From an antiques store owner on Cherokee Street and a realtor from Holly Hills to a tech recruiter from Lake St. Louis, a photographer from Wentzville, and a St. Charles county business owner who used the NextDoor app to organize a bus to Washington Jan. 6, St. Louis-area supporters of the violent attempt to overthrow the election at the U.S. Capitol are facing reckonings. And they don’t like it.
They are just like the millions of other MAGA minions, marinated in lies, convinced the election and COVID are hoaxes, drowned in conspiracy theories, determined that the only legitimate elections are the ones they win, and prepared to use threats, intimidation and violence to get their way while whining that they are the real “victims.”
These upper-middle-class avatars of white grievance are the GOP base. They’re why most Republicans refuse to criticize Trump or the insurrection he incited. GOP politicos, like the rest of us, want to keep their jobs. And they’ll lose their jobs if they cross Trump and his doctrine of violent white nationalism because these voters who cast ballots in GOP primaries are all-in with extremism.
But mainstream St. Louis, like mainstream America, is fed up. Which is why people who cheered on Trump’s TreasonFest on Jan. 6, or then marched to the Capitol and took part in the assault on democracy, are being turned in by friends, neighbors, acquaintances, co-workers, and family members.Take Paul Westover, a Lake St. Louis businessman who peppered people for months with pro-Trump COVID-denying rants. Westover, who runs a St, Peters tech recruiting firm called Search Ingenuity LLC, was first highlighted in a column of mine three weeks ago.
After I posted his photos online (tipped off by his Blues stocking cap), numerous acquaintances and neighbors contacted me to identify him.
On Feb. 4, police and the FBI arrested him at his home. In the charging documents listing one felony and four misdemeanors for his part in the Capitol assault, the U.S. Attorney’s office in St. Louis noted Westover had live-streamed himself shoving past Capitol Police and getting inside the Capitol, before deleting all the videos and photos he shot that day.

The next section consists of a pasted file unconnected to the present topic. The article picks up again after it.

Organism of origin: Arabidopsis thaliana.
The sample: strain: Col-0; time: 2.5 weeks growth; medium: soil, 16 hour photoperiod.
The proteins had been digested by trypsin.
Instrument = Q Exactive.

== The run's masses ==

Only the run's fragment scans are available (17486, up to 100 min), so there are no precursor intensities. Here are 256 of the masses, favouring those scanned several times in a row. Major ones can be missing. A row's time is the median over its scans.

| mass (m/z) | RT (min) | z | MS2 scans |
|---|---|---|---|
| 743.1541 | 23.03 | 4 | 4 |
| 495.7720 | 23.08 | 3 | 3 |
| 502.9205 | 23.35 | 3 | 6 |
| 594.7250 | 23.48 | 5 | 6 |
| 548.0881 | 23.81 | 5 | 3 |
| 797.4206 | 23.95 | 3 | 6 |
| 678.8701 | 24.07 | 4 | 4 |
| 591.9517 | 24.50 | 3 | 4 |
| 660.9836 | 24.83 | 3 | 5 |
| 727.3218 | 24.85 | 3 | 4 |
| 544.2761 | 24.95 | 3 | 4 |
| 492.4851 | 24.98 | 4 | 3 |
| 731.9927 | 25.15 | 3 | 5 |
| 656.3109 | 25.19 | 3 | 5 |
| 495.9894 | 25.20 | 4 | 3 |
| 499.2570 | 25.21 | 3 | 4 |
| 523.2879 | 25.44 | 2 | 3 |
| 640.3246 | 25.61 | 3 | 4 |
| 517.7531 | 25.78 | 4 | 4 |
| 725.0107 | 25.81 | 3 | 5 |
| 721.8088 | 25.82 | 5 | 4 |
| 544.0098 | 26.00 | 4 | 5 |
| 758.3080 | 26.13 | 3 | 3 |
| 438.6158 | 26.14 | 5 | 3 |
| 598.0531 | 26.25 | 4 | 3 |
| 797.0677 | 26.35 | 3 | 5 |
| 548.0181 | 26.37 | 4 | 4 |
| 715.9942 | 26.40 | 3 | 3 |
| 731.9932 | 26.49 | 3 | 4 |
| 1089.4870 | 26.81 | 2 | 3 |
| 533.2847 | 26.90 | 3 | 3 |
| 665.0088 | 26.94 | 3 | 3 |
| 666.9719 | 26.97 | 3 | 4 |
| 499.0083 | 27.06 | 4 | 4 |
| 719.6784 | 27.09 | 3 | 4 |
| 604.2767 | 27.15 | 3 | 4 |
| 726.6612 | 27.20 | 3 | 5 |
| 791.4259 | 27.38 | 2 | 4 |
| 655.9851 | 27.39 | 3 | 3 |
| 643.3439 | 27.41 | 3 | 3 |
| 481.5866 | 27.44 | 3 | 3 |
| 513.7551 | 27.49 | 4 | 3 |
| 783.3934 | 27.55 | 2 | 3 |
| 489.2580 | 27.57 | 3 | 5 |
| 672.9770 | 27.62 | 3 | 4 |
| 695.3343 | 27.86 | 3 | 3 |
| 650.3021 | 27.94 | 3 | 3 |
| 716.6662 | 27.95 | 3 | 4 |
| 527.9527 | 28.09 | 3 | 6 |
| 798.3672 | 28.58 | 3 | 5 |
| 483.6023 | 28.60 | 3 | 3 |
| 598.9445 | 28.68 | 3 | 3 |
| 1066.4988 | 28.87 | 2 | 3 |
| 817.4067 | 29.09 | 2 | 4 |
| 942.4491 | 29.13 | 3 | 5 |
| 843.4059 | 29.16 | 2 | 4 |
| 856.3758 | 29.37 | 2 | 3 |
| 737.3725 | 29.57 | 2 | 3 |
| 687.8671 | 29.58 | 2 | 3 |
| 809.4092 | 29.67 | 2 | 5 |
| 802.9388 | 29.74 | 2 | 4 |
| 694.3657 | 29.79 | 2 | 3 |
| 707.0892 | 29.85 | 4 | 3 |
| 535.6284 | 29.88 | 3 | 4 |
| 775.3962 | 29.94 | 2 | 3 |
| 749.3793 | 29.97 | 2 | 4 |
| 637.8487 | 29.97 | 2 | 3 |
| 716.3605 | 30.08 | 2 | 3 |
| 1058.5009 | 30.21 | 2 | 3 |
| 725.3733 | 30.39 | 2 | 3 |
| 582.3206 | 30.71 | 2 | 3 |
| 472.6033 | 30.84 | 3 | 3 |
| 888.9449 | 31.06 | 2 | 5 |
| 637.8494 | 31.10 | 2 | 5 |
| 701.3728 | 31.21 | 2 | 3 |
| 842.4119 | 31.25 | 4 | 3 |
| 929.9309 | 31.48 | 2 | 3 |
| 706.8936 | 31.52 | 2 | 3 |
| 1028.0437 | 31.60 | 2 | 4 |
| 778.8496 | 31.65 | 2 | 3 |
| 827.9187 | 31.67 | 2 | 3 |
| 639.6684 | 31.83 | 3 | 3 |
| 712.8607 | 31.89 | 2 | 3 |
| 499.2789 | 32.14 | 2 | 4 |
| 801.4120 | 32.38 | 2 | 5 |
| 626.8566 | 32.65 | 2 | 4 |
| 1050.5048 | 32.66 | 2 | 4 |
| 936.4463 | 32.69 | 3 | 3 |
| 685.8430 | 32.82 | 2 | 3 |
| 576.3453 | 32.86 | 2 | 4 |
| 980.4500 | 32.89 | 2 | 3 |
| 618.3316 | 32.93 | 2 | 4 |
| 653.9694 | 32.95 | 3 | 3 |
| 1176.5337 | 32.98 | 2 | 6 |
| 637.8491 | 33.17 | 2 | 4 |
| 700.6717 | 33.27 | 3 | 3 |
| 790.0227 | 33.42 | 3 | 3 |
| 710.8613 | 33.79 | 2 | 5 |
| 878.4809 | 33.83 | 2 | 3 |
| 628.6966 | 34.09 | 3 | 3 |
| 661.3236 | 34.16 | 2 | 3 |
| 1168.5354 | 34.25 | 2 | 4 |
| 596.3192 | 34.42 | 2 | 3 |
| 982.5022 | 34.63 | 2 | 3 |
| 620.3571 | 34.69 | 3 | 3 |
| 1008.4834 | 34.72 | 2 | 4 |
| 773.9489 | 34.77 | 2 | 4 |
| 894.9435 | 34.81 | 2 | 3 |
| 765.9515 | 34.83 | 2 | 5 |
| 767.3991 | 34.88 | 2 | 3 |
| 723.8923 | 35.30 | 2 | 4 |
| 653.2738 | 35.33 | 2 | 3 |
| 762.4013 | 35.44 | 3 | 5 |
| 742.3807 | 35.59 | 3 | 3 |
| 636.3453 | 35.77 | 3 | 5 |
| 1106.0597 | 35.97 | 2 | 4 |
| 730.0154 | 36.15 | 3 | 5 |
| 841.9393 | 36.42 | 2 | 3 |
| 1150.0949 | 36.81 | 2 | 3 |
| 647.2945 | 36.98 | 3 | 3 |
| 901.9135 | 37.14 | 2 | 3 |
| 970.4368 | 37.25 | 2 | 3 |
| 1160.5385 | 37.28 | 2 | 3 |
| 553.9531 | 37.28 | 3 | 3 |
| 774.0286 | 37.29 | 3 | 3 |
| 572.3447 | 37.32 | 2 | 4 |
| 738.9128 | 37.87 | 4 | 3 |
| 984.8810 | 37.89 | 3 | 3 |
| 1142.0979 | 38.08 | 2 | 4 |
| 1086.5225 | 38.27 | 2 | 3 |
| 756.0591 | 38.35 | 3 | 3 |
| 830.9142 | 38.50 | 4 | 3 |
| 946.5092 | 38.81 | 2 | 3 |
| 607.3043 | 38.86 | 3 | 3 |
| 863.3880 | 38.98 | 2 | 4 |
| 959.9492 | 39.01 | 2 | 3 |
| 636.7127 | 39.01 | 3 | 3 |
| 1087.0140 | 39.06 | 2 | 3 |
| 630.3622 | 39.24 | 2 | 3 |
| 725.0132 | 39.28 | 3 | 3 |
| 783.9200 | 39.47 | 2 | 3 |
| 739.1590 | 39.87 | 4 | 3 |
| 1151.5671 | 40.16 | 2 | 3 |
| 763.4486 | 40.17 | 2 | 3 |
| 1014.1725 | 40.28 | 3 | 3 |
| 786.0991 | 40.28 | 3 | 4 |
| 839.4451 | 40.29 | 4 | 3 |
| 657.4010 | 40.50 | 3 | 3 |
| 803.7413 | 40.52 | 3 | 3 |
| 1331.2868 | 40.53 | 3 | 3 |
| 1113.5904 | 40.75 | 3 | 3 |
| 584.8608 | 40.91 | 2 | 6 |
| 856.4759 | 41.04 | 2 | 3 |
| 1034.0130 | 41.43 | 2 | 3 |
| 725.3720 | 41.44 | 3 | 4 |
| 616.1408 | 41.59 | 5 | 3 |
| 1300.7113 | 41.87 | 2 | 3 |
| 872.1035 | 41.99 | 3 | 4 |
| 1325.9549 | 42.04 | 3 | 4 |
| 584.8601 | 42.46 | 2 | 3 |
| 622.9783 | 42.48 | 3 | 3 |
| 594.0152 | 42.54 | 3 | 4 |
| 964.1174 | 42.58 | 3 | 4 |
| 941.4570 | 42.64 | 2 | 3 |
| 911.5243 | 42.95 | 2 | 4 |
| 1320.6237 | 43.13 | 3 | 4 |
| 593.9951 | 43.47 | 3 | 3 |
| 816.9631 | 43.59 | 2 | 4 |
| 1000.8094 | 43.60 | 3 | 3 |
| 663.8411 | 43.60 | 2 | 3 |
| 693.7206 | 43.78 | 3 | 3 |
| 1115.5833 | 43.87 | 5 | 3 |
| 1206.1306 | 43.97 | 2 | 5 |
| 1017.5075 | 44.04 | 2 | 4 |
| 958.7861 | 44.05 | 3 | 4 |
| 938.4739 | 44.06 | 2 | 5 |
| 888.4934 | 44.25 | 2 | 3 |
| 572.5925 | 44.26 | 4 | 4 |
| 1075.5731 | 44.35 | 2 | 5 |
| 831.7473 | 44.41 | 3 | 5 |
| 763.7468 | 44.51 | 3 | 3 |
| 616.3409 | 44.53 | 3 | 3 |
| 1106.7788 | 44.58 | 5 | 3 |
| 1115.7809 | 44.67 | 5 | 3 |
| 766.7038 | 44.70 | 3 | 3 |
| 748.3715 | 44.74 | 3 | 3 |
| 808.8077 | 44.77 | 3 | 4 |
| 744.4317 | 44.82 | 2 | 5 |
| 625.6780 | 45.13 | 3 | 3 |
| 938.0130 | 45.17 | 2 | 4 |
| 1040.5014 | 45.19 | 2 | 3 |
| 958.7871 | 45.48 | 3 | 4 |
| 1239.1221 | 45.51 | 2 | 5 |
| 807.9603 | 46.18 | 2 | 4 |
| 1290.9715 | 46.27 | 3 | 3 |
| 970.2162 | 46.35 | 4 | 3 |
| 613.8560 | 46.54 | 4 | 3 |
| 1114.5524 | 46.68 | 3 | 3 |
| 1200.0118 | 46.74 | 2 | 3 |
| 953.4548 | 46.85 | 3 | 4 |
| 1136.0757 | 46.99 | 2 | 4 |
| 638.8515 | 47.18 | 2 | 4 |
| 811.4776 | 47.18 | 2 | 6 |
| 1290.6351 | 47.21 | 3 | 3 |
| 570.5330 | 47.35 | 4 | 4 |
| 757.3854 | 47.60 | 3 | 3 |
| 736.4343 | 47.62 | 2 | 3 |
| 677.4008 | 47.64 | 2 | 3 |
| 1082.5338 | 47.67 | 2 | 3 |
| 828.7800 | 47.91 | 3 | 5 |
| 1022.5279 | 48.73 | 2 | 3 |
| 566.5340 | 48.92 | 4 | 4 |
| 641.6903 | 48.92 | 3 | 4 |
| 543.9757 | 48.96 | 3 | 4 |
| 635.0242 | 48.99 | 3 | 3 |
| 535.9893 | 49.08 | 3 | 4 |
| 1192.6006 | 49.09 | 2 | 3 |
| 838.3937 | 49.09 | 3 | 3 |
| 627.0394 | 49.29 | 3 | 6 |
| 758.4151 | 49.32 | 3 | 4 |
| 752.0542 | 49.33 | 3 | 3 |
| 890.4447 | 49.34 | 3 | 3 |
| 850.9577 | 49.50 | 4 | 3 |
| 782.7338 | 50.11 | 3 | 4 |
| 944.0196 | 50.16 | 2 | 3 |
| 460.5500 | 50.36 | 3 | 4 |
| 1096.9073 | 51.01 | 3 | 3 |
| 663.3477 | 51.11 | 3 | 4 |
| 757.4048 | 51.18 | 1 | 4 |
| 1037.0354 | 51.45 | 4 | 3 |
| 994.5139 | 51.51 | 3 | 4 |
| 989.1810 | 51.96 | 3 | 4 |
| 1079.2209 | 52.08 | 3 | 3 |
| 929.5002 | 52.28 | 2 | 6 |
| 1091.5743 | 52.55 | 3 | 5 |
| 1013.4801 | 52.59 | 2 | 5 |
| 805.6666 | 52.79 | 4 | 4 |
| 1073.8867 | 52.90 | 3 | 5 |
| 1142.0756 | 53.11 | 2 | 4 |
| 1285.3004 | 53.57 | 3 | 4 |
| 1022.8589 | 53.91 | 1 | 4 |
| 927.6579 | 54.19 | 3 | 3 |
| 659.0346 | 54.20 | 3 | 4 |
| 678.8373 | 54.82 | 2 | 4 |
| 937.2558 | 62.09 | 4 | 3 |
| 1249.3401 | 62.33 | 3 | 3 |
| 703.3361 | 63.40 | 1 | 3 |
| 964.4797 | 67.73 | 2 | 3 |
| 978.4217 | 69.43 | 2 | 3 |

Then, there’s Sandi Hea, a realtor from Holly Hills who proudly posted a photo of herself at the rally, then attacked another realtor who criticized her by posting a Facebook screed referencing George Floyd as “a loser” and “the Negro race.”
After complaints by fellow realtors and ordinary people to Re/Max Realty, Hea was “de-listed” by Re/Max, losing her position at the Re/Max office in Brentwood. She has since joined another firm, MORE Realtors, in Sunset Hills.
Cherokee Street antiques store owner Cherri Elder is also being criticized for cheering the lie about a “stolen election,” marching to the Capitol, and perpetuating the fraud that the rioters were “leftists” or members of “antifa.”
Elder was close enough to the people swarming on Capitol scaffolding, erected for the Inauguration, but she claims she never entered the building.
Elder, whose shop at Cherokee and Missouri Avenue was vandalized in 2018, allegedly for flying a “blue lives matter” flag, was in the news then when now-disgraced then-Gov. Eric Greitens dropped by to show his support.
Another photographer claims she did nothing wrong while also falsely claiming the bloodshed and chaos caused by Trump supporters at the Capitol was the work of “antifa.” Sara Marcellino runs Sara Marcellino Photography in Wentzville.
Marcellino shot video of violent pro-Trump rioters while perpetuating the “antifa” lie. But from the angle down the side of a building, it seems Marcellino was actually inside the Capitol building with her camera, shooting down through a window on the Capitol’s second floor. If that’s the case, the video could be problematic for her, since federal prosecutors are filing charges against anyone who trespassed inside the building, not just those caught in violent acts.
In preparing for the Jan. 6 rally and mob marching to the Capitol, many organizers didn’t use Facebook, Parler, Gab or Telegram. Many used NextDoor, a neighborhood app targeted at suburbanites looking for garage sales and “suspicious” activity.
One of them is Gordon Midgley, a St. Charles County businessman whose chartered bus to the coup attempt seems to have been largely filled by people posting on NextDoor.
Midgley chartered the bus as part of his belief in the lie that the election had been “stolen” from Trump. In a post three days after the Capitol riot, Midgley joined the chorus of lies blaming violence on, you guessed it, “antifa.”
A survey of all 193 people charged so far in the Capitol assault shows that over 40 percent are business owners or white-collar employees and professionals. These upper-middle-class extremists and potential domestic terrorists use NextDoor.
They live just down the cul-de-sac.